The nation’s young Black males are in a state of crisis. They do not have the same opportunities as their male or female counterparts across the country. Their infant mortality rates are higher, and their access to health care is more limited. Theyare more likely to live in single-parent homes and less likely to participate in early childcare programs. They are less likely tobe raised in a household with a fully employed adult, and they are more likely to live in poverty. As adults, Black males are less likely than their peers to be employed. At almost every juncture, the odds are stacked against these young men in ways that result in too much unfulfilled potential and too many fractured lives.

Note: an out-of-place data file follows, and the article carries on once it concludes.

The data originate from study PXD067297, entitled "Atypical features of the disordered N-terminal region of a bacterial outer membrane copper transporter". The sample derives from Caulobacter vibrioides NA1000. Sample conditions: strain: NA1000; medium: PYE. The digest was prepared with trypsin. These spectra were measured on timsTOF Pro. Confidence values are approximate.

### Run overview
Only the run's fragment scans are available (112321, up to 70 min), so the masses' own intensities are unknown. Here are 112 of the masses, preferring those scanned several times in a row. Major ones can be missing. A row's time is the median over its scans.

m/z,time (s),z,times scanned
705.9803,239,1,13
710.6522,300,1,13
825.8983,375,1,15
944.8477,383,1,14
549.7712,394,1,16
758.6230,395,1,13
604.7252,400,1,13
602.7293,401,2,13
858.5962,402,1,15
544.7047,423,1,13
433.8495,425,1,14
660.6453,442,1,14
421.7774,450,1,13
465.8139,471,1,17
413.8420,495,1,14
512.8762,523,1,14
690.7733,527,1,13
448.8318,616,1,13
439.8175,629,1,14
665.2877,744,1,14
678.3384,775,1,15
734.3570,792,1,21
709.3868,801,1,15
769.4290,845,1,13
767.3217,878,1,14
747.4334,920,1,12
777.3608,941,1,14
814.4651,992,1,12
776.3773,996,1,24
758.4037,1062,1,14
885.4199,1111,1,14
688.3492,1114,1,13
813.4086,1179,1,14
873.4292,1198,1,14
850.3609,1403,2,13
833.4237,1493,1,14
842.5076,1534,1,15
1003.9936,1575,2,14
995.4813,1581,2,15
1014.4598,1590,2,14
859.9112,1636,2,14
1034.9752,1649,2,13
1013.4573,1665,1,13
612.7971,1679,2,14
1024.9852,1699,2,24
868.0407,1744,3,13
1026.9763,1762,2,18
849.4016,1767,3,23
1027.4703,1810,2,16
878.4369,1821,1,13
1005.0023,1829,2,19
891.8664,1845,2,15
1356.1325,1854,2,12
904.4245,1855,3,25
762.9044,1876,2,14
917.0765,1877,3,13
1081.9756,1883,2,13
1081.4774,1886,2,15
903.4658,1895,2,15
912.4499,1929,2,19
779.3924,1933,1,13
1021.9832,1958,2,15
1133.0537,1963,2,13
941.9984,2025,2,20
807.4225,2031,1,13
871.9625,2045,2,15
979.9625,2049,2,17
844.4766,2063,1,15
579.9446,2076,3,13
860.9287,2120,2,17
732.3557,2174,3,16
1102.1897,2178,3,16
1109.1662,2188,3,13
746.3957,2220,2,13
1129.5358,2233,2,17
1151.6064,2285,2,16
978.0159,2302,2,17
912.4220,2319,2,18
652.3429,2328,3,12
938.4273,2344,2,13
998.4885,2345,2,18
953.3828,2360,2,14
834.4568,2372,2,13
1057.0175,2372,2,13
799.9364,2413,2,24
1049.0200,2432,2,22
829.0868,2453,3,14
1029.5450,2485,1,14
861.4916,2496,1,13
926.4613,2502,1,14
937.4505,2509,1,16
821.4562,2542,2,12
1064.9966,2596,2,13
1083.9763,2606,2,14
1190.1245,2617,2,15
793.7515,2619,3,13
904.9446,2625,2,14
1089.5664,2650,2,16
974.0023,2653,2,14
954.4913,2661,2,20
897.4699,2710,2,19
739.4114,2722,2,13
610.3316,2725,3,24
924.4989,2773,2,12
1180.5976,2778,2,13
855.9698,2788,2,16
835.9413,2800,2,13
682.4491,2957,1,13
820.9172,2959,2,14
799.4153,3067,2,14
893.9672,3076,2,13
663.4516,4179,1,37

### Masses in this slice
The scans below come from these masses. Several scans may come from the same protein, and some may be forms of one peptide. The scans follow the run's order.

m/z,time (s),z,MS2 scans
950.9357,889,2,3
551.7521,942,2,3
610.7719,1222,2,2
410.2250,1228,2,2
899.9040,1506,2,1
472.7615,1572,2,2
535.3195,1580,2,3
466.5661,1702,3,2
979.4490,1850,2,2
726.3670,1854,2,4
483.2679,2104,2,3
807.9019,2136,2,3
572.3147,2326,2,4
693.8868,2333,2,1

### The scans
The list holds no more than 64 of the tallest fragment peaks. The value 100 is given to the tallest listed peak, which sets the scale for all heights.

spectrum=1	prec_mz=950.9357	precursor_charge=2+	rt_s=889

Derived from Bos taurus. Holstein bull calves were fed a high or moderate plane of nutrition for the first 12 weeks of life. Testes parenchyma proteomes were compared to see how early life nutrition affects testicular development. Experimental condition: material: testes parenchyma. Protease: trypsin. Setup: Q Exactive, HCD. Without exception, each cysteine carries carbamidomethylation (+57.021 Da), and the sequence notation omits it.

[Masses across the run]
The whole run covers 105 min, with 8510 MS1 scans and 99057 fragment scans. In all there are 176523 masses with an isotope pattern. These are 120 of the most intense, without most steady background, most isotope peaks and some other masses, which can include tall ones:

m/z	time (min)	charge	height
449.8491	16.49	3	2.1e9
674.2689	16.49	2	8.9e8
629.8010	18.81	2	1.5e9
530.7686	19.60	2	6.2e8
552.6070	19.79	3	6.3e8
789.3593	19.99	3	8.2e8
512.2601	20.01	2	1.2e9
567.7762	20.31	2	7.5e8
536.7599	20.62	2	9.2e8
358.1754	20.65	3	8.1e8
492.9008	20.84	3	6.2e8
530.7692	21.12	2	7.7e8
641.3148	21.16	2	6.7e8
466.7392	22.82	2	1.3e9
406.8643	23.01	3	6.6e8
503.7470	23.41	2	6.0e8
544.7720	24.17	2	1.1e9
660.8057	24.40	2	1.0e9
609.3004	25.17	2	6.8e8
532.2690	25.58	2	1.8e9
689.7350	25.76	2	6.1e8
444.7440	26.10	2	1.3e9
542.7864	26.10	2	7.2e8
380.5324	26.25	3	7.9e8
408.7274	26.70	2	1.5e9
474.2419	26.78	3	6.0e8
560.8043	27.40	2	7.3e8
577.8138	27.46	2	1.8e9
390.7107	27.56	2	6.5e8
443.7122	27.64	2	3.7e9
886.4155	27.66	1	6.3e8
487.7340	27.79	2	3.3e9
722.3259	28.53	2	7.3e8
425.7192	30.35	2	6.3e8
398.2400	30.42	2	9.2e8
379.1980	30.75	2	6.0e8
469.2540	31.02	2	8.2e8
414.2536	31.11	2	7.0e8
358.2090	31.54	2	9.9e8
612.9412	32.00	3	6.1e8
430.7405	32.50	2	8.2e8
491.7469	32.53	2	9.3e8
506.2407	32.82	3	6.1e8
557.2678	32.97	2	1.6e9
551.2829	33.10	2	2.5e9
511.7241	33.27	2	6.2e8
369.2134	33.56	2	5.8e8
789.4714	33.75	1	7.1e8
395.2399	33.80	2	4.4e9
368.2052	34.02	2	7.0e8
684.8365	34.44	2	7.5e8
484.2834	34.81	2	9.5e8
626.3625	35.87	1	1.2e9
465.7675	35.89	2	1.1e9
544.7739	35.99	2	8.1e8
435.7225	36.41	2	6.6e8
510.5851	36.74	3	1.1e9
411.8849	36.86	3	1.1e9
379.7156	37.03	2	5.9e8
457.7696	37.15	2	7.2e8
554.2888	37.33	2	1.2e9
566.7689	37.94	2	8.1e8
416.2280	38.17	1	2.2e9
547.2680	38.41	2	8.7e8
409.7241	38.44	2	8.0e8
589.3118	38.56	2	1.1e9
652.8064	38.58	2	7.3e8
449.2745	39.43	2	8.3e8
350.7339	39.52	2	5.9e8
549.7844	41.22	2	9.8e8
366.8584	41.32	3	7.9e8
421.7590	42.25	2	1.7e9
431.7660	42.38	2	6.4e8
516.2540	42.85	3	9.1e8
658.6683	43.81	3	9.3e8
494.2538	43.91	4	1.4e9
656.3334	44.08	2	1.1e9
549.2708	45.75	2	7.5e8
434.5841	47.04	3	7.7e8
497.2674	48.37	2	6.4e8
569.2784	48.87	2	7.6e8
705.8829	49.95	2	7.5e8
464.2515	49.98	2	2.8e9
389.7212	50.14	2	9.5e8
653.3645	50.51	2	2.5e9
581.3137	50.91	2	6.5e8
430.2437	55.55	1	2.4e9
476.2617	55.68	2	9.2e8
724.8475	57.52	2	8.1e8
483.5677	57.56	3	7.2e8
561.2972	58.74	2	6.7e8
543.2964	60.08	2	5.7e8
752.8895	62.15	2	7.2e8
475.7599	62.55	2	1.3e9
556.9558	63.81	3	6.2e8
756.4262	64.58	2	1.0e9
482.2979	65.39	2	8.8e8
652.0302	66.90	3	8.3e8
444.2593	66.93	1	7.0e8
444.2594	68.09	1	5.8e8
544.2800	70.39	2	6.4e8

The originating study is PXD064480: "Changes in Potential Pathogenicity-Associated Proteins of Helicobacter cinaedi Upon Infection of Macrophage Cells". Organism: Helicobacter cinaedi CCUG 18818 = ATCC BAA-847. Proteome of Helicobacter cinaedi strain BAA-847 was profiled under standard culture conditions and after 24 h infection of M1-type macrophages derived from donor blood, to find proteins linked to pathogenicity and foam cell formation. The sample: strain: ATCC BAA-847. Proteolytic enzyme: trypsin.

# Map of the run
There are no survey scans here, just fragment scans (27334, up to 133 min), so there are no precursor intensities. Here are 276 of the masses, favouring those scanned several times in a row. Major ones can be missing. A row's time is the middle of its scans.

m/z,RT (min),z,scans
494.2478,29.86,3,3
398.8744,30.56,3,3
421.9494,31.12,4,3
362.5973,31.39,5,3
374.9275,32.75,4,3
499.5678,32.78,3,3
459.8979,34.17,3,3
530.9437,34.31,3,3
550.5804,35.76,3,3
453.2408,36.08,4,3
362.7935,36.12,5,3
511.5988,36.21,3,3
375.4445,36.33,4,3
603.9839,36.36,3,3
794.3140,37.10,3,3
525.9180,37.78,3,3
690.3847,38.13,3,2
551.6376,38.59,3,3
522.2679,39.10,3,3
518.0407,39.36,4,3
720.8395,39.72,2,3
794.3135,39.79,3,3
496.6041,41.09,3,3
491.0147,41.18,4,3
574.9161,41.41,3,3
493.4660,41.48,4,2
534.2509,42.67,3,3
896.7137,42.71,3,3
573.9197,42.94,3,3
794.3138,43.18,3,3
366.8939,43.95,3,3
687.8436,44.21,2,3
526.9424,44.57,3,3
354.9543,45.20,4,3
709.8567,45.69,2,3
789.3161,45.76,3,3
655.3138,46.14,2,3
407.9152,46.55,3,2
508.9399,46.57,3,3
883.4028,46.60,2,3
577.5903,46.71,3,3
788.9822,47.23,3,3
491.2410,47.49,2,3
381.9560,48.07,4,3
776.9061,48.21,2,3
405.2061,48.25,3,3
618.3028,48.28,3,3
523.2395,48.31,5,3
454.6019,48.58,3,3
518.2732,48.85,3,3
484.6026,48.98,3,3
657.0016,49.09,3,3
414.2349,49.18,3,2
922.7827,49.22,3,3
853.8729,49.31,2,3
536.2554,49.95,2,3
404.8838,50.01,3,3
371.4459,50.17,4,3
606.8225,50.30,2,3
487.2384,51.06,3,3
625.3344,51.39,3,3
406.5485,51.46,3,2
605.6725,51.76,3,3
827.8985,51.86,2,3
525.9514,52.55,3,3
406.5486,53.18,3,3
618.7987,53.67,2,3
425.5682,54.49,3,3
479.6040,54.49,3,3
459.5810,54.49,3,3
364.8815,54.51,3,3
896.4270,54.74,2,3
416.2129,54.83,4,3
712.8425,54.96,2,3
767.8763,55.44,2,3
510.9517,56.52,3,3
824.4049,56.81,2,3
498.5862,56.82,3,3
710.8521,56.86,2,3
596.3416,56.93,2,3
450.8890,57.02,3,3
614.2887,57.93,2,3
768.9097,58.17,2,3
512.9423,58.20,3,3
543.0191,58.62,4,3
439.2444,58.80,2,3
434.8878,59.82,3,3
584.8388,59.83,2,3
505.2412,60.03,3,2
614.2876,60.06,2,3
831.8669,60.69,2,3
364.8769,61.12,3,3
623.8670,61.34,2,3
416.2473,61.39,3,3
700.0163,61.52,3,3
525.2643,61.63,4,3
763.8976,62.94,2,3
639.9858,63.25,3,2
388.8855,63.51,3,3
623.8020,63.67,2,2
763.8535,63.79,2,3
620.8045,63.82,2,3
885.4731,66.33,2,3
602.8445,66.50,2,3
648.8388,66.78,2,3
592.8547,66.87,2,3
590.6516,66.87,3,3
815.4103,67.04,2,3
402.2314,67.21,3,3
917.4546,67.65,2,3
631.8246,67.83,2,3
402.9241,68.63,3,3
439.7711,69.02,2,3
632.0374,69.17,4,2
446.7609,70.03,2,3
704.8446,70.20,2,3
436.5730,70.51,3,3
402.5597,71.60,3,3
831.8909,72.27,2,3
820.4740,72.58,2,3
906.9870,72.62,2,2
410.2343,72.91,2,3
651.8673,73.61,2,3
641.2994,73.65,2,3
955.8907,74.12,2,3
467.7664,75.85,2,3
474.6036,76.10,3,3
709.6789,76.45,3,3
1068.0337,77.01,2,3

What a way to start a report on the state of black males in our school system. Black males make up 5 percent of university students, but 36 percent of inmates. By fourth grade, only 12 percent of them are reading at or above grade level. Melette and I talked about why these dismal statistics are a fact of life, what role schools and the community play in the situation and what can be done to aid the situation. We were joined by Pianki, George, Vince in the Bay and a few other guests in the chat and on the show. Everybody agrees that things are at a critical juncture, but there were many constructive solutions from increased parental involvement to mentoring and increased local involvement in minority school districts. It was a really great show. If you missed it, check it out at the link.